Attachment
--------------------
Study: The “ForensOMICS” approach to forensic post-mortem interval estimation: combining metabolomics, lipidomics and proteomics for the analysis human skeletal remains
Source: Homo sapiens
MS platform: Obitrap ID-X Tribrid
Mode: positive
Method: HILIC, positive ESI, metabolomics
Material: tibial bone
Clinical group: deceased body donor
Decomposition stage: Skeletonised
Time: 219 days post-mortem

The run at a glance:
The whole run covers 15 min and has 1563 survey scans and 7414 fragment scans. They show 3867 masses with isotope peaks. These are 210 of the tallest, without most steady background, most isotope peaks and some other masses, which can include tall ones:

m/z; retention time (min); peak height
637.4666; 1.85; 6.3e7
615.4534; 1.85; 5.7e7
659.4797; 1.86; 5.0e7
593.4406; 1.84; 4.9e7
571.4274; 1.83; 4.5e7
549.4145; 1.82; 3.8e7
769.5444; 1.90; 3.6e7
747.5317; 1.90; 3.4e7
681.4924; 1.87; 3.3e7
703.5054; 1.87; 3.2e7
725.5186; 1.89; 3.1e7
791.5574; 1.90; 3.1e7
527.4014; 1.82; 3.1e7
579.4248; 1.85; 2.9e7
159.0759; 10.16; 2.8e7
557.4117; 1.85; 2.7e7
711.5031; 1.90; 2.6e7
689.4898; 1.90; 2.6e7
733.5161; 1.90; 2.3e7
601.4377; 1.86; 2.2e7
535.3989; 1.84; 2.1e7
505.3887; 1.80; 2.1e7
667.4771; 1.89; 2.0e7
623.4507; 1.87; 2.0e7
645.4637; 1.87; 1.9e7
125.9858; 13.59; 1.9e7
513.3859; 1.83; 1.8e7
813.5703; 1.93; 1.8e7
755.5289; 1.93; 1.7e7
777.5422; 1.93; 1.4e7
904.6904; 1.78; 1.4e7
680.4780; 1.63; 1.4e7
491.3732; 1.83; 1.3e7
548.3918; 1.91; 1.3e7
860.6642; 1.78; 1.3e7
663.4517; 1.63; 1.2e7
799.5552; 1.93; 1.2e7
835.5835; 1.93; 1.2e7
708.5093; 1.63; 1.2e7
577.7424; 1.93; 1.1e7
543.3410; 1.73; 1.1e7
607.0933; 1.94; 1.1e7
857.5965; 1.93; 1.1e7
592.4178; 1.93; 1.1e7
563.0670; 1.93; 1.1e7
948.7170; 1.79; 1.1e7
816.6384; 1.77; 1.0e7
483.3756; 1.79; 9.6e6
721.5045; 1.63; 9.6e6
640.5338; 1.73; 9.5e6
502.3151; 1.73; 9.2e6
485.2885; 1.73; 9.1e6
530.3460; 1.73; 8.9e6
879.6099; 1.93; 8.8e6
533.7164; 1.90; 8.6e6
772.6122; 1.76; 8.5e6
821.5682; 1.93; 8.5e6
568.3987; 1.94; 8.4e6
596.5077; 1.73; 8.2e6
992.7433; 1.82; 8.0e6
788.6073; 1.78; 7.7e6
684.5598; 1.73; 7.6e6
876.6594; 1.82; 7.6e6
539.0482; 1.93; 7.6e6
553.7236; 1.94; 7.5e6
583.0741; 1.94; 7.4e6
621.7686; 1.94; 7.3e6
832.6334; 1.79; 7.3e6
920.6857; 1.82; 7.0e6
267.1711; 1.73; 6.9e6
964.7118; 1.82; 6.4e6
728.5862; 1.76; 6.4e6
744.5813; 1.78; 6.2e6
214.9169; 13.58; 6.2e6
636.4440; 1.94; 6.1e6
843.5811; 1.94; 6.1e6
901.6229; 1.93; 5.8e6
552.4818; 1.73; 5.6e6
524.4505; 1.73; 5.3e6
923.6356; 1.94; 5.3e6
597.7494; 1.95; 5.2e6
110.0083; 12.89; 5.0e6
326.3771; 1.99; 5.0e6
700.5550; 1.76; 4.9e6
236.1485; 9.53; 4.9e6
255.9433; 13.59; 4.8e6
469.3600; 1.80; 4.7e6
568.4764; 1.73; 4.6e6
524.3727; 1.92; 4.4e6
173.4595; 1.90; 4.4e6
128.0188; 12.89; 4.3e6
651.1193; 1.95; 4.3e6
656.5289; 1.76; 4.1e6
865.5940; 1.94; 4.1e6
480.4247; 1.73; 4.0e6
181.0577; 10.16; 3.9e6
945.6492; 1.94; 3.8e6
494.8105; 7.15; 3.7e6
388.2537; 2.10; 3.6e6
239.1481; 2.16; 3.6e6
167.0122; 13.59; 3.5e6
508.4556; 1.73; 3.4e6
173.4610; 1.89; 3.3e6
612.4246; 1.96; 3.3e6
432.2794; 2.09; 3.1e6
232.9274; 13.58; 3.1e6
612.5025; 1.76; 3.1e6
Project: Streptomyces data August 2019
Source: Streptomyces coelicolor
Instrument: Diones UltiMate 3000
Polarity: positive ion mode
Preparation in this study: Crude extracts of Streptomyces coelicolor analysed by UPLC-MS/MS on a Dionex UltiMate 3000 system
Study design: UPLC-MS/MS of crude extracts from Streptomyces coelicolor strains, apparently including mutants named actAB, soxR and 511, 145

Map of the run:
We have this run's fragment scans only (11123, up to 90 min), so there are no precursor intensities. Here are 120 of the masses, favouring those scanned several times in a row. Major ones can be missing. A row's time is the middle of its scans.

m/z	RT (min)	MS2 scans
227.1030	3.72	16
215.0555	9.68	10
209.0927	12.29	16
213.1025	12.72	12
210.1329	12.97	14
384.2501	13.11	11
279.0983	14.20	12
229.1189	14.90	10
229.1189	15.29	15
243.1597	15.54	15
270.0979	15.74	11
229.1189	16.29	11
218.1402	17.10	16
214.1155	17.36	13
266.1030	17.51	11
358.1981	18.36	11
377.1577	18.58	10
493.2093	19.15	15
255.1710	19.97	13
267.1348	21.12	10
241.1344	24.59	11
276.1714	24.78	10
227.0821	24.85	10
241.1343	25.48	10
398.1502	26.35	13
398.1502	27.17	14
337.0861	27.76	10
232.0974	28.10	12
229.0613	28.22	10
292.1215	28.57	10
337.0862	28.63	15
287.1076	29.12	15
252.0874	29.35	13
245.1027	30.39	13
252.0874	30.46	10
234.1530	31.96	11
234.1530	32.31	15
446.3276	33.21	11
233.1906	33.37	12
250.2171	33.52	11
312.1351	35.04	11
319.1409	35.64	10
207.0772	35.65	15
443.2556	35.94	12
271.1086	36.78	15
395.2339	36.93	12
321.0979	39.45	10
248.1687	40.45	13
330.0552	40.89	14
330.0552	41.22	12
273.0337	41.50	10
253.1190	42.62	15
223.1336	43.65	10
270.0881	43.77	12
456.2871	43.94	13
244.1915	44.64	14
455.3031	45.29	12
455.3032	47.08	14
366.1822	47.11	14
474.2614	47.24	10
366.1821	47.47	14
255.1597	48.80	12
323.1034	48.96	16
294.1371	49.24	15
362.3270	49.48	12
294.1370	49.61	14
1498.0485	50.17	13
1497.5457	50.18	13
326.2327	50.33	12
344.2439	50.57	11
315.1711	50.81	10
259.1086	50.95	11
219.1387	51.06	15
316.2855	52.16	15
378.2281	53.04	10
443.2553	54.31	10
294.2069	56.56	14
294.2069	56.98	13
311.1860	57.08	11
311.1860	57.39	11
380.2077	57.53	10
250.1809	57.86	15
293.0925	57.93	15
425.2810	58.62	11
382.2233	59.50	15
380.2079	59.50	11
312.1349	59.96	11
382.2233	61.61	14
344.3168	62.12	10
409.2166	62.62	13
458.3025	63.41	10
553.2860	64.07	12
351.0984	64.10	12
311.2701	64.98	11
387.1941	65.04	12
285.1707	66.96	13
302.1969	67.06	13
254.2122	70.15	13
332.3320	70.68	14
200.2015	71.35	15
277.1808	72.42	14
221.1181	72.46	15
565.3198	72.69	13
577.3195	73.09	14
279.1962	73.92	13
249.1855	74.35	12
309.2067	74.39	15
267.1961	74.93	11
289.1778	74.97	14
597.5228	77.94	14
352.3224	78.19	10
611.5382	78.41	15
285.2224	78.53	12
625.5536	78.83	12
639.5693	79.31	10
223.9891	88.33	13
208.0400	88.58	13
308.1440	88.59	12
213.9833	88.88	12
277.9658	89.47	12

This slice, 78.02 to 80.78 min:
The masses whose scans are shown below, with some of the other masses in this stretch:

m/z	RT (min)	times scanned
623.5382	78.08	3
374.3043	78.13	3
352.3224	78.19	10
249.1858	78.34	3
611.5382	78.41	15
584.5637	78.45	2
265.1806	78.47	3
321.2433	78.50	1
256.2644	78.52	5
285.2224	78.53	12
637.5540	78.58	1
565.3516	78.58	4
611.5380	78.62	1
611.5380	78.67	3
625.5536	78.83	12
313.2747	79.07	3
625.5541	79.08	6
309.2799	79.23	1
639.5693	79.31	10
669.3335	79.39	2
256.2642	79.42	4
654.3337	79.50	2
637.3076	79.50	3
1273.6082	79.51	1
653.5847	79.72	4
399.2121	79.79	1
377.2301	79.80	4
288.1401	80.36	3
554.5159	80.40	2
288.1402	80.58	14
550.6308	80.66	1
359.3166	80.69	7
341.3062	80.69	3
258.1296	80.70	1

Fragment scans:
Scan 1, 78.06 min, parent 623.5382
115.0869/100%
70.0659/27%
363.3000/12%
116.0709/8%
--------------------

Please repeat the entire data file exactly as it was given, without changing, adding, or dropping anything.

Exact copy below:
Study: The “ForensOMICS” approach to forensic post-mortem interval estimation: combining metabolomics, lipidomics and proteomics for the analysis human skeletal remains
Source: Homo sapiens
MS platform: Obitrap ID-X Tribrid
Mode: positive
Method: HILIC, positive ESI, metabolomics
Material: tibial bone
Clinical group: deceased body donor
Decomposition stage: Skeletonised
Time: 219 days post-mortem

The run at a glance:
The whole run covers 15 min and has 1563 survey scans and 7414 fragment scans. They show 3867 masses with isotope peaks. These are 210 of the tallest, without most steady background, most isotope peaks and some other masses, which can include tall ones:

m/z; retention time (min); peak height
637.4666; 1.85; 6.3e7
615.4534; 1.85; 5.7e7
659.4797; 1.86; 5.0e7
593.4406; 1.84; 4.9e7
571.4274; 1.83; 4.5e7
549.4145; 1.82; 3.8e7
769.5444; 1.90; 3.6e7
747.5317; 1.90; 3.4e7
681.4924; 1.87; 3.3e7
703.5054; 1.87; 3.2e7
725.5186; 1.89; 3.1e7
791.5574; 1.90; 3.1e7
527.4014; 1.82; 3.1e7
579.4248; 1.85; 2.9e7
159.0759; 10.16; 2.8e7
557.4117; 1.85; 2.7e7
711.5031; 1.90; 2.6e7
689.4898; 1.90; 2.6e7
733.5161; 1.90; 2.3e7
601.4377; 1.86; 2.2e7
535.3989; 1.84; 2.1e7
505.3887; 1.80; 2.1e7
667.4771; 1.89; 2.0e7
623.4507; 1.87; 2.0e7
645.4637; 1.87; 1.9e7
125.9858; 13.59; 1.9e7
513.3859; 1.83; 1.8e7
813.5703; 1.93; 1.8e7
755.5289; 1.93; 1.7e7
777.5422; 1.93; 1.4e7
904.6904; 1.78; 1.4e7
680.4780; 1.63; 1.4e7
491.3732; 1.83; 1.3e7
548.3918; 1.91; 1.3e7
860.6642; 1.78; 1.3e7
663.4517; 1.63; 1.2e7
799.5552; 1.93; 1.2e7
835.5835; 1.93; 1.2e7
708.5093; 1.63; 1.2e7
577.7424; 1.93; 1.1e7
543.3410; 1.73; 1.1e7
607.0933; 1.94; 1.1e7
857.5965; 1.93; 1.1e7
592.4178; 1.93; 1.1e7
563.0670; 1.93; 1.1e7
948.7170; 1.79; 1.1e7
816.6384; 1.77; 1.0e7
483.3756; 1.79; 9.6e6
721.5045; 1.63; 9.6e6
640.5338; 1.73; 9.5e6
502.3151; 1.73; 9.2e6
485.2885; 1.73; 9.1e6
530.3460; 1.73; 8.9e6
879.6099; 1.93; 8.8e6
533.7164; 1.90; 8.6e6
772.6122; 1.76; 8.5e6
821.5682; 1.93; 8.5e6
568.3987; 1.94; 8.4e6
596.5077; 1.73; 8.2e6
992.7433; 1.82; 8.0e6
788.6073; 1.78; 7.7e6
684.5598; 1.73; 7.6e6
876.6594; 1.82; 7.6e6
539.0482; 1.93; 7.6e6
553.7236; 1.94; 7.5e6
583.0741; 1.94; 7.4e6
621.7686; 1.94; 7.3e6
832.6334; 1.79; 7.3e6
920.6857; 1.82; 7.0e6
267.1711; 1.73; 6.9e6
964.7118; 1.82; 6.4e6
728.5862; 1.76; 6.4e6
744.5813; 1.78; 6.2e6
214.9169; 13.58; 6.2e6
636.4440; 1.94; 6.1e6
843.5811; 1.94; 6.1e6
901.6229; 1.93; 5.8e6
552.4818; 1.73; 5.6e6
524.4505; 1.73; 5.3e6
923.6356; 1.94; 5.3e6
597.7494; 1.95; 5.2e6
110.0083; 12.89; 5.0e6
326.3771; 1.99; 5.0e6
700.5550; 1.76; 4.9e6
236.1485; 9.53; 4.9e6
255.9433; 13.59; 4.8e6
469.3600; 1.80; 4.7e6
568.4764; 1.73; 4.6e6
524.3727; 1.92; 4.4e6
173.4595; 1.90; 4.4e6
128.0188; 12.89; 4.3e6
651.1193; 1.95; 4.3e6
656.5289; 1.76; 4.1e6
865.5940; 1.94; 4.1e6
480.4247; 1.73; 4.0e6
181.0577; 10.16; 3.9e6
945.6492; 1.94; 3.8e6
494.8105; 7.15; 3.7e6
388.2537; 2.10; 3.6e6
239.1481; 2.16; 3.6e6
167.0122; 13.59; 3.5e6
508.4556; 1.73; 3.4e6
173.4610; 1.89; 3.3e6
612.4246; 1.96; 3.3e6
432.2794; 2.09; 3.1e6
232.9274; 13.58; 3.1e6
612.5025; 1.76; 3.1e6
Project: Streptomyces data August 2019
Source: Streptomyces coelicolor
Instrument: Diones UltiMate 3000
Polarity: positive ion mode
Preparation in this study: Crude extracts of Streptomyces coelicolor analysed by UPLC-MS/MS on a Dionex UltiMate 3000 system
Study design: UPLC-MS/MS of crude extracts from Streptomyces coelicolor strains, apparently including mutants named actAB, soxR and 511, 145

Map of the run:
We have this run's fragment scans only (11123, up to 90 min), so there are no precursor intensities. Here are 120 of the masses, favouring those scanned several times in a row. Major ones can be missing. A row's time is the middle of its scans.

m/z	RT (min)	MS2 scans
227.1030	3.72	16
215.0555	9.68	10
209.0927	12.29	16
213.1025	12.72	12
210.1329	12.97	14
384.2501	13.11	11
279.0983	14.20	12
229.1189	14.90	10
229.1189	15.29	15
243.1597	15.54	15
270.0979	15.74	11
229.1189	16.29	11
218.1402	17.10	16
214.1155	17.36	13
266.1030	17.51	11
358.1981	18.36	11
377.1577	18.58	10
493.2093	19.15	15
255.1710	19.97	13
267.1348	21.12	10
241.1344	24.59	11
276.1714	24.78	10
227.0821	24.85	10
241.1343	25.48	10
398.1502	26.35	13
398.1502	27.17	14
337.0861	27.76	10
232.0974	28.10	12
229.0613	28.22	10
292.1215	28.57	10
337.0862	28.63	15
287.1076	29.12	15
252.0874	29.35	13
245.1027	30.39	13
252.0874	30.46	10
234.1530	31.96	11
234.1530	32.31	15
446.3276	33.21	11
233.1906	33.37	12
250.2171	33.52	11
312.1351	35.04	11
319.1409	35.64	10
207.0772	35.65	15
443.2556	35.94	12
271.1086	36.78	15
395.2339	36.93	12
321.0979	39.45	10
248.1687	40.45	13
330.0552	40.89	14
330.0552	41.22	12
273.0337	41.50	10
253.1190	42.62	15
223.1336	43.65	10
270.0881	43.77	12
456.2871	43.94	13
244.1915	44.64	14
455.3031	45.29	12
455.3032	47.08	14
366.1822	47.11	14
474.2614	47.24	10
366.1821	47.47	14
255.1597	48.80	12
323.1034	48.96	16
294.1371	49.24	15
362.3270	49.48	12
294.1370	49.61	14
1498.0485	50.17	13
1497.5457	50.18	13
326.2327	50.33	12
344.2439	50.57	11
315.1711	50.81	10
259.1086	50.95	11
219.1387	51.06	15
316.2855	52.16	15
378.2281	53.04	10
443.2553	54.31	10
294.2069	56.56	14
294.2069	56.98	13
311.1860	57.08	11
311.1860	57.39	11
380.2077	57.53	10
250.1809	57.86	15
293.0925	57.93	15
425.2810	58.62	11
382.2233	59.50	15
380.2079	59.50	11
312.1349	59.96	11
382.2233	61.61	14
344.3168	62.12	10
409.2166	62.62	13
458.3025	63.41	10
553.2860	64.07	12
351.0984	64.10	12
311.2701	64.98	11
387.1941	65.04	12
285.1707	66.96	13
302.1969	67.06	13
254.2122	70.15	13
332.3320	70.68	14
200.2015	71.35	15
277.1808	72.42	14
221.1181	72.46	15
565.3198	72.69	13
577.3195	73.09	14
279.1962	73.92	13
249.1855	74.35	12
309.2067	74.39	15
267.1961	74.93	11
289.1778	74.97	14
597.5228	77.94	14
352.3224	78.19	10
611.5382	78.41	15
285.2224	78.53	12
625.5536	78.83	12
639.5693	79.31	10
223.9891	88.33	13
208.0400	88.58	13
308.1440	88.59	12
213.9833	88.88	12
277.9658	89.47	12

This slice, 78.02 to 80.78 min:
The masses whose scans are shown below, with some of the other masses in this stretch:

m/z	RT (min)	times scanned
623.5382	78.08	3
374.3043	78.13	3
352.3224	78.19	10
249.1858	78.34	3
611.5382	78.41	15
584.5637	78.45	2
265.1806	78.47	3
321.2433	78.50	1
256.2644	78.52	5
285.2224	78.53	12
637.5540	78.58	1
565.3516	78.58	4
611.5380	78.62	1
611.5380	78.67	3
625.5536	78.83	12
313.2747	79.07	3
625.5541	79.08	6
309.2799	79.23	1
639.5693	79.31	10
669.3335	79.39	2
256.2642	79.42	4
654.3337	79.50	2
637.3076	79.50	3
1273.6082	79.51	1
653.5847	79.72	4
399.2121	79.79	1
377.2301	79.80	4
288.1401	80.36	3
554.5159	80.40	2
288.1402	80.58	14
550.6308	80.66	1
359.3166	80.69	7
341.3062	80.69	3
258.1296	80.70	1

Fragment scans:
Scan 1, 78.06 min, parent 623.5382
115.0869/100%
70.0659/27%
363.3000/12%
116.0709/8%